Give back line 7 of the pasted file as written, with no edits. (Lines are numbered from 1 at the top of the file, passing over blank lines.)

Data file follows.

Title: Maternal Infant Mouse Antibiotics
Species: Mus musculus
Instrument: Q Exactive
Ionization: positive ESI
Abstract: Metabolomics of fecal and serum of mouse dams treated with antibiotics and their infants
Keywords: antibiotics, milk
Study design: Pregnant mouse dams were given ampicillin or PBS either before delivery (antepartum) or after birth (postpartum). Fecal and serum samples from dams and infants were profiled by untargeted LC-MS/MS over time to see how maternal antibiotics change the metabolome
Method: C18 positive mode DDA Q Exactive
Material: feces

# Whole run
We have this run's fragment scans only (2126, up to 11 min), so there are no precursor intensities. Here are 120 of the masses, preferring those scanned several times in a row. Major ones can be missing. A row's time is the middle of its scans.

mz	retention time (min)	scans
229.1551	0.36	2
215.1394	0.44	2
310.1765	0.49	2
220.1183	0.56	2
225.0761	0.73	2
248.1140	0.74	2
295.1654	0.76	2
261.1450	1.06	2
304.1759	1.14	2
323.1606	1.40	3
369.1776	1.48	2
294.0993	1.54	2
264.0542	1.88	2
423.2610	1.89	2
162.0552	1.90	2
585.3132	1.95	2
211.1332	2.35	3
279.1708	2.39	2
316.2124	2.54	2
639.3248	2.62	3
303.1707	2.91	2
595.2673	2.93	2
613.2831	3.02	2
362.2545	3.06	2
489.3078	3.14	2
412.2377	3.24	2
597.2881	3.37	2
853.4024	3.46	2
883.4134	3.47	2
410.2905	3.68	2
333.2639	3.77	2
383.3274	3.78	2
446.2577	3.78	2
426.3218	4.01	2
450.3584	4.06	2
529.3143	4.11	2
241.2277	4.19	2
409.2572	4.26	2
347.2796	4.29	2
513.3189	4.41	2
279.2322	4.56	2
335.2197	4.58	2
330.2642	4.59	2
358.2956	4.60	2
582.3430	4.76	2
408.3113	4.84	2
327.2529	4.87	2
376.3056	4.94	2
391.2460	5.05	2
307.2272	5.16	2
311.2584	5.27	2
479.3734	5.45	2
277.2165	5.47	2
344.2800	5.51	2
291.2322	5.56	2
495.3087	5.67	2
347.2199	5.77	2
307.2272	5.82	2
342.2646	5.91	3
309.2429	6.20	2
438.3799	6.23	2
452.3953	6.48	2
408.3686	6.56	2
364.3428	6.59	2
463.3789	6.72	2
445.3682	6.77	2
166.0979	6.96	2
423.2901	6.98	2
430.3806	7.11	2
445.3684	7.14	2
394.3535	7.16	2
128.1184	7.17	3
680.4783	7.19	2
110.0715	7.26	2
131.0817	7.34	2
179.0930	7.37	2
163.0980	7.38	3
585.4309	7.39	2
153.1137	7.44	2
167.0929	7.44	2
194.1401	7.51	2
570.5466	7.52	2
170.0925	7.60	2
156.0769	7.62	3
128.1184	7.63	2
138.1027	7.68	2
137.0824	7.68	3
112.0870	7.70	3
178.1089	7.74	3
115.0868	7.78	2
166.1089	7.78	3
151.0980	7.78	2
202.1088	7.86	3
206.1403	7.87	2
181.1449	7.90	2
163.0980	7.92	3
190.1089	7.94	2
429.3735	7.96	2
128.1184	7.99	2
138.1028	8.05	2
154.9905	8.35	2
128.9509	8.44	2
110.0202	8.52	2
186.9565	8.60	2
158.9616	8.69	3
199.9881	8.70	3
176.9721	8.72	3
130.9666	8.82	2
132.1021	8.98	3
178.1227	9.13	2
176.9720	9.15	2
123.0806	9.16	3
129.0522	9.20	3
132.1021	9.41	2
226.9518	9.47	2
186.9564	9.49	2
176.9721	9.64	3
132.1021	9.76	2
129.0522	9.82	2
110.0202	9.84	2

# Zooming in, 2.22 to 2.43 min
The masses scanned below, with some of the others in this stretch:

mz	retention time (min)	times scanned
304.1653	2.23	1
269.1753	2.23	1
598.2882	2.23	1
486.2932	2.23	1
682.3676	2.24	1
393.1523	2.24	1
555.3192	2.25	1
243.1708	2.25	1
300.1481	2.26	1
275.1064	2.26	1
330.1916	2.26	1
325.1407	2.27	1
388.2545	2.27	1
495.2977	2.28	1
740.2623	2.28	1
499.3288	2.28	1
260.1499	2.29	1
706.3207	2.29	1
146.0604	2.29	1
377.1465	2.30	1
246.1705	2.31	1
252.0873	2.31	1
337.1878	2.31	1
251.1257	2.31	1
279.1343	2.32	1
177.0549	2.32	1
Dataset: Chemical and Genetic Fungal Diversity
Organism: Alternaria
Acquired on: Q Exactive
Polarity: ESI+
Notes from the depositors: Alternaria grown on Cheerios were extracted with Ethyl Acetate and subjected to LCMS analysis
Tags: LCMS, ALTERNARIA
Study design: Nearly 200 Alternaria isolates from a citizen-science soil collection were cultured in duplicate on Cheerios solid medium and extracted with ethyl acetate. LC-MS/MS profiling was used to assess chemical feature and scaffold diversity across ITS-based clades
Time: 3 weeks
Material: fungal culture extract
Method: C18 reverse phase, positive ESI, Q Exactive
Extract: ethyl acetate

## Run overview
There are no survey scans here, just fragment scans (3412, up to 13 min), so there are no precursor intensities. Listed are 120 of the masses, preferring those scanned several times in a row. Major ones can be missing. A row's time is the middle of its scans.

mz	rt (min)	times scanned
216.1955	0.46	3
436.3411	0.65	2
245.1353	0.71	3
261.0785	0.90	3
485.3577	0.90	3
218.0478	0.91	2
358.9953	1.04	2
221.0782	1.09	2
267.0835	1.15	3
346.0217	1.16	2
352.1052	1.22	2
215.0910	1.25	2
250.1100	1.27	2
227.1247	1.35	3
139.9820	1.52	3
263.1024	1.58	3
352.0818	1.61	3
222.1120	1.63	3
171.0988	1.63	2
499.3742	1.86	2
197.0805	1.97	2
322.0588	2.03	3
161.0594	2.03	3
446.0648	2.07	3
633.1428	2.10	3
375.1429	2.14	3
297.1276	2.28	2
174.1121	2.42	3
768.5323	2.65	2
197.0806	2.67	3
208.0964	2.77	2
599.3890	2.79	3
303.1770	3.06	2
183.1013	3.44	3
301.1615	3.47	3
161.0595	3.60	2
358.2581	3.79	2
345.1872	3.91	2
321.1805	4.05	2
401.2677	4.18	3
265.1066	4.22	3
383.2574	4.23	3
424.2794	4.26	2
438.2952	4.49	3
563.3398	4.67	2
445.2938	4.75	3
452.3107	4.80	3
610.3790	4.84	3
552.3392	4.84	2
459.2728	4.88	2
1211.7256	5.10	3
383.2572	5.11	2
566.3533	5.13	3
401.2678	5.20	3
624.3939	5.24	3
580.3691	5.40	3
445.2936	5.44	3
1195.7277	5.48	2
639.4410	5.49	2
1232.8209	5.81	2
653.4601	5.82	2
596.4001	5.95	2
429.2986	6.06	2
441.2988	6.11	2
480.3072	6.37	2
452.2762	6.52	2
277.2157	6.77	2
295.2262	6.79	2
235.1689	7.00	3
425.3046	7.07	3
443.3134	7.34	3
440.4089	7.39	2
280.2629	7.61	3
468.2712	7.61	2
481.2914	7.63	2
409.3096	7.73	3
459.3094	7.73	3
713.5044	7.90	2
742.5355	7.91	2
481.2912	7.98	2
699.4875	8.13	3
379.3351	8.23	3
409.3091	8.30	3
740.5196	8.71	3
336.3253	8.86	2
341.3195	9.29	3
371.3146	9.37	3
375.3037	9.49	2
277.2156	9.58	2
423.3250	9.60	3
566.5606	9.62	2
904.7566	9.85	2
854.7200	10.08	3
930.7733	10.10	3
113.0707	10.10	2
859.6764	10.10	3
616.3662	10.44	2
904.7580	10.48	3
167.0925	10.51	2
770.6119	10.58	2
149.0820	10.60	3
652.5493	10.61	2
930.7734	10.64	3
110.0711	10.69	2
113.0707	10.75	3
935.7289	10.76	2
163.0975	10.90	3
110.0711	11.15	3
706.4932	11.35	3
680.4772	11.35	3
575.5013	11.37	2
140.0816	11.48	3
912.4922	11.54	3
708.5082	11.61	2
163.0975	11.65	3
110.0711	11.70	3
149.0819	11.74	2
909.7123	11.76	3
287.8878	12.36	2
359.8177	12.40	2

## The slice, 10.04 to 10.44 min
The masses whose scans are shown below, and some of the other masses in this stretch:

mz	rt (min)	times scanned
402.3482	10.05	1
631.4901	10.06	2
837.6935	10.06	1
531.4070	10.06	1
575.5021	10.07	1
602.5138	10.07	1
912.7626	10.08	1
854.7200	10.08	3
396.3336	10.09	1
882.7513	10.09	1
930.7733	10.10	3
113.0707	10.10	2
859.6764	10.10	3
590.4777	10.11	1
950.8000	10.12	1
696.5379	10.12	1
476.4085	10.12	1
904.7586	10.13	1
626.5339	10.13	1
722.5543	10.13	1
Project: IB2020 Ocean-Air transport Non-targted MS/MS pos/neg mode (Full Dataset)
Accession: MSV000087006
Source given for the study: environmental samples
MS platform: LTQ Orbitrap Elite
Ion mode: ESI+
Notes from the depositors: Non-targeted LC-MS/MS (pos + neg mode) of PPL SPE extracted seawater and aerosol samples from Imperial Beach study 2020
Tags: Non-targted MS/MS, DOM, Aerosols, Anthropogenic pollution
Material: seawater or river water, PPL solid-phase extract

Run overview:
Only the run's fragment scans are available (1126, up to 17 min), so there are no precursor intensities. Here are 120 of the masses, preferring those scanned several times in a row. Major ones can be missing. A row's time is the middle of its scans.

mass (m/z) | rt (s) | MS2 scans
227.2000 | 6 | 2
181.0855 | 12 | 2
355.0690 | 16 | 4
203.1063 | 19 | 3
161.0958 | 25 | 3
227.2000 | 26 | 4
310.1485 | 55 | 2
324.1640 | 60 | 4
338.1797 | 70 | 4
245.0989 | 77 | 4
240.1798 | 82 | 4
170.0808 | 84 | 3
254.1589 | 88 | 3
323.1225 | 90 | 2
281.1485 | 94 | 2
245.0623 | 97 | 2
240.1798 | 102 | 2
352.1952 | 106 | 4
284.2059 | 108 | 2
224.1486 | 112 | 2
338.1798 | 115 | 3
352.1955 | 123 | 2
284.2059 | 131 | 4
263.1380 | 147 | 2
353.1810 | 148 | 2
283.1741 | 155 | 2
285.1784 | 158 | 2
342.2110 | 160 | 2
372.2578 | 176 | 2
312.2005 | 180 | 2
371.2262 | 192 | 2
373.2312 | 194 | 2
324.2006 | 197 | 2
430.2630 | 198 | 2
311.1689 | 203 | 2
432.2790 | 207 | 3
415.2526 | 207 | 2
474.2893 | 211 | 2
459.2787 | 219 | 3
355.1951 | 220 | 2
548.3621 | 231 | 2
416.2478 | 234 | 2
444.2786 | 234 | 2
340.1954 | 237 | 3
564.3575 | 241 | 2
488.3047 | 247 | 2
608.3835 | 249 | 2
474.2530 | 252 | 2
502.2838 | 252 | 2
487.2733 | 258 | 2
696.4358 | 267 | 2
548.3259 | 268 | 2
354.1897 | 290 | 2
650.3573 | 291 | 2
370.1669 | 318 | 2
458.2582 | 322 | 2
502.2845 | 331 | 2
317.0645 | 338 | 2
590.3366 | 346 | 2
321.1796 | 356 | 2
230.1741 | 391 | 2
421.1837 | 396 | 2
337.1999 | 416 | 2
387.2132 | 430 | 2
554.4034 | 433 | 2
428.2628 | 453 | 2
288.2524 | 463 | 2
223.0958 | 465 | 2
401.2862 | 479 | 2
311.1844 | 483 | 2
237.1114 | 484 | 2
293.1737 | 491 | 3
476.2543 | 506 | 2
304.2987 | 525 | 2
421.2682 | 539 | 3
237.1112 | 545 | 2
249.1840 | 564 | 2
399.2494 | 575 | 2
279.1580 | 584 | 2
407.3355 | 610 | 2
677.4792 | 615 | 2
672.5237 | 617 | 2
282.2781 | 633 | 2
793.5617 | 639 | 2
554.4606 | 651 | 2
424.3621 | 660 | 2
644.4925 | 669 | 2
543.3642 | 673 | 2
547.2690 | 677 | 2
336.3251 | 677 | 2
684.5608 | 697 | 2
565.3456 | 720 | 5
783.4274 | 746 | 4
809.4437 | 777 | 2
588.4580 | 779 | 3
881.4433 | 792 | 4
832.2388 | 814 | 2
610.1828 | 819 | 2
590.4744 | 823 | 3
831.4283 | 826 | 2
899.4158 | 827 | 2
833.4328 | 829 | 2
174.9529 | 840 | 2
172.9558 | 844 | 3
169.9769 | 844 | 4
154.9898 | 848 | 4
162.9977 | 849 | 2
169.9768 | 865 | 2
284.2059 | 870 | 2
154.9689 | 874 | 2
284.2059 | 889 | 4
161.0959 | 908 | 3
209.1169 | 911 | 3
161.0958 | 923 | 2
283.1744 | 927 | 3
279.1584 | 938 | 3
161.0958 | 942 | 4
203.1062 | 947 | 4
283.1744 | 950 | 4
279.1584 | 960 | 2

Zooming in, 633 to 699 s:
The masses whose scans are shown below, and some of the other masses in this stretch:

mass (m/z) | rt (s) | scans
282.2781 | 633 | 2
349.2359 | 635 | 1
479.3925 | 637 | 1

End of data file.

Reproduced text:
Study design: Pregnant mouse dams were given ampicillin or PBS either before delivery (antepartum) or after birth (postpartum). Fecal and serum samples from dams and infants were profiled by untargeted LC-MS/MS over time to see how maternal antibiotics change the metabolome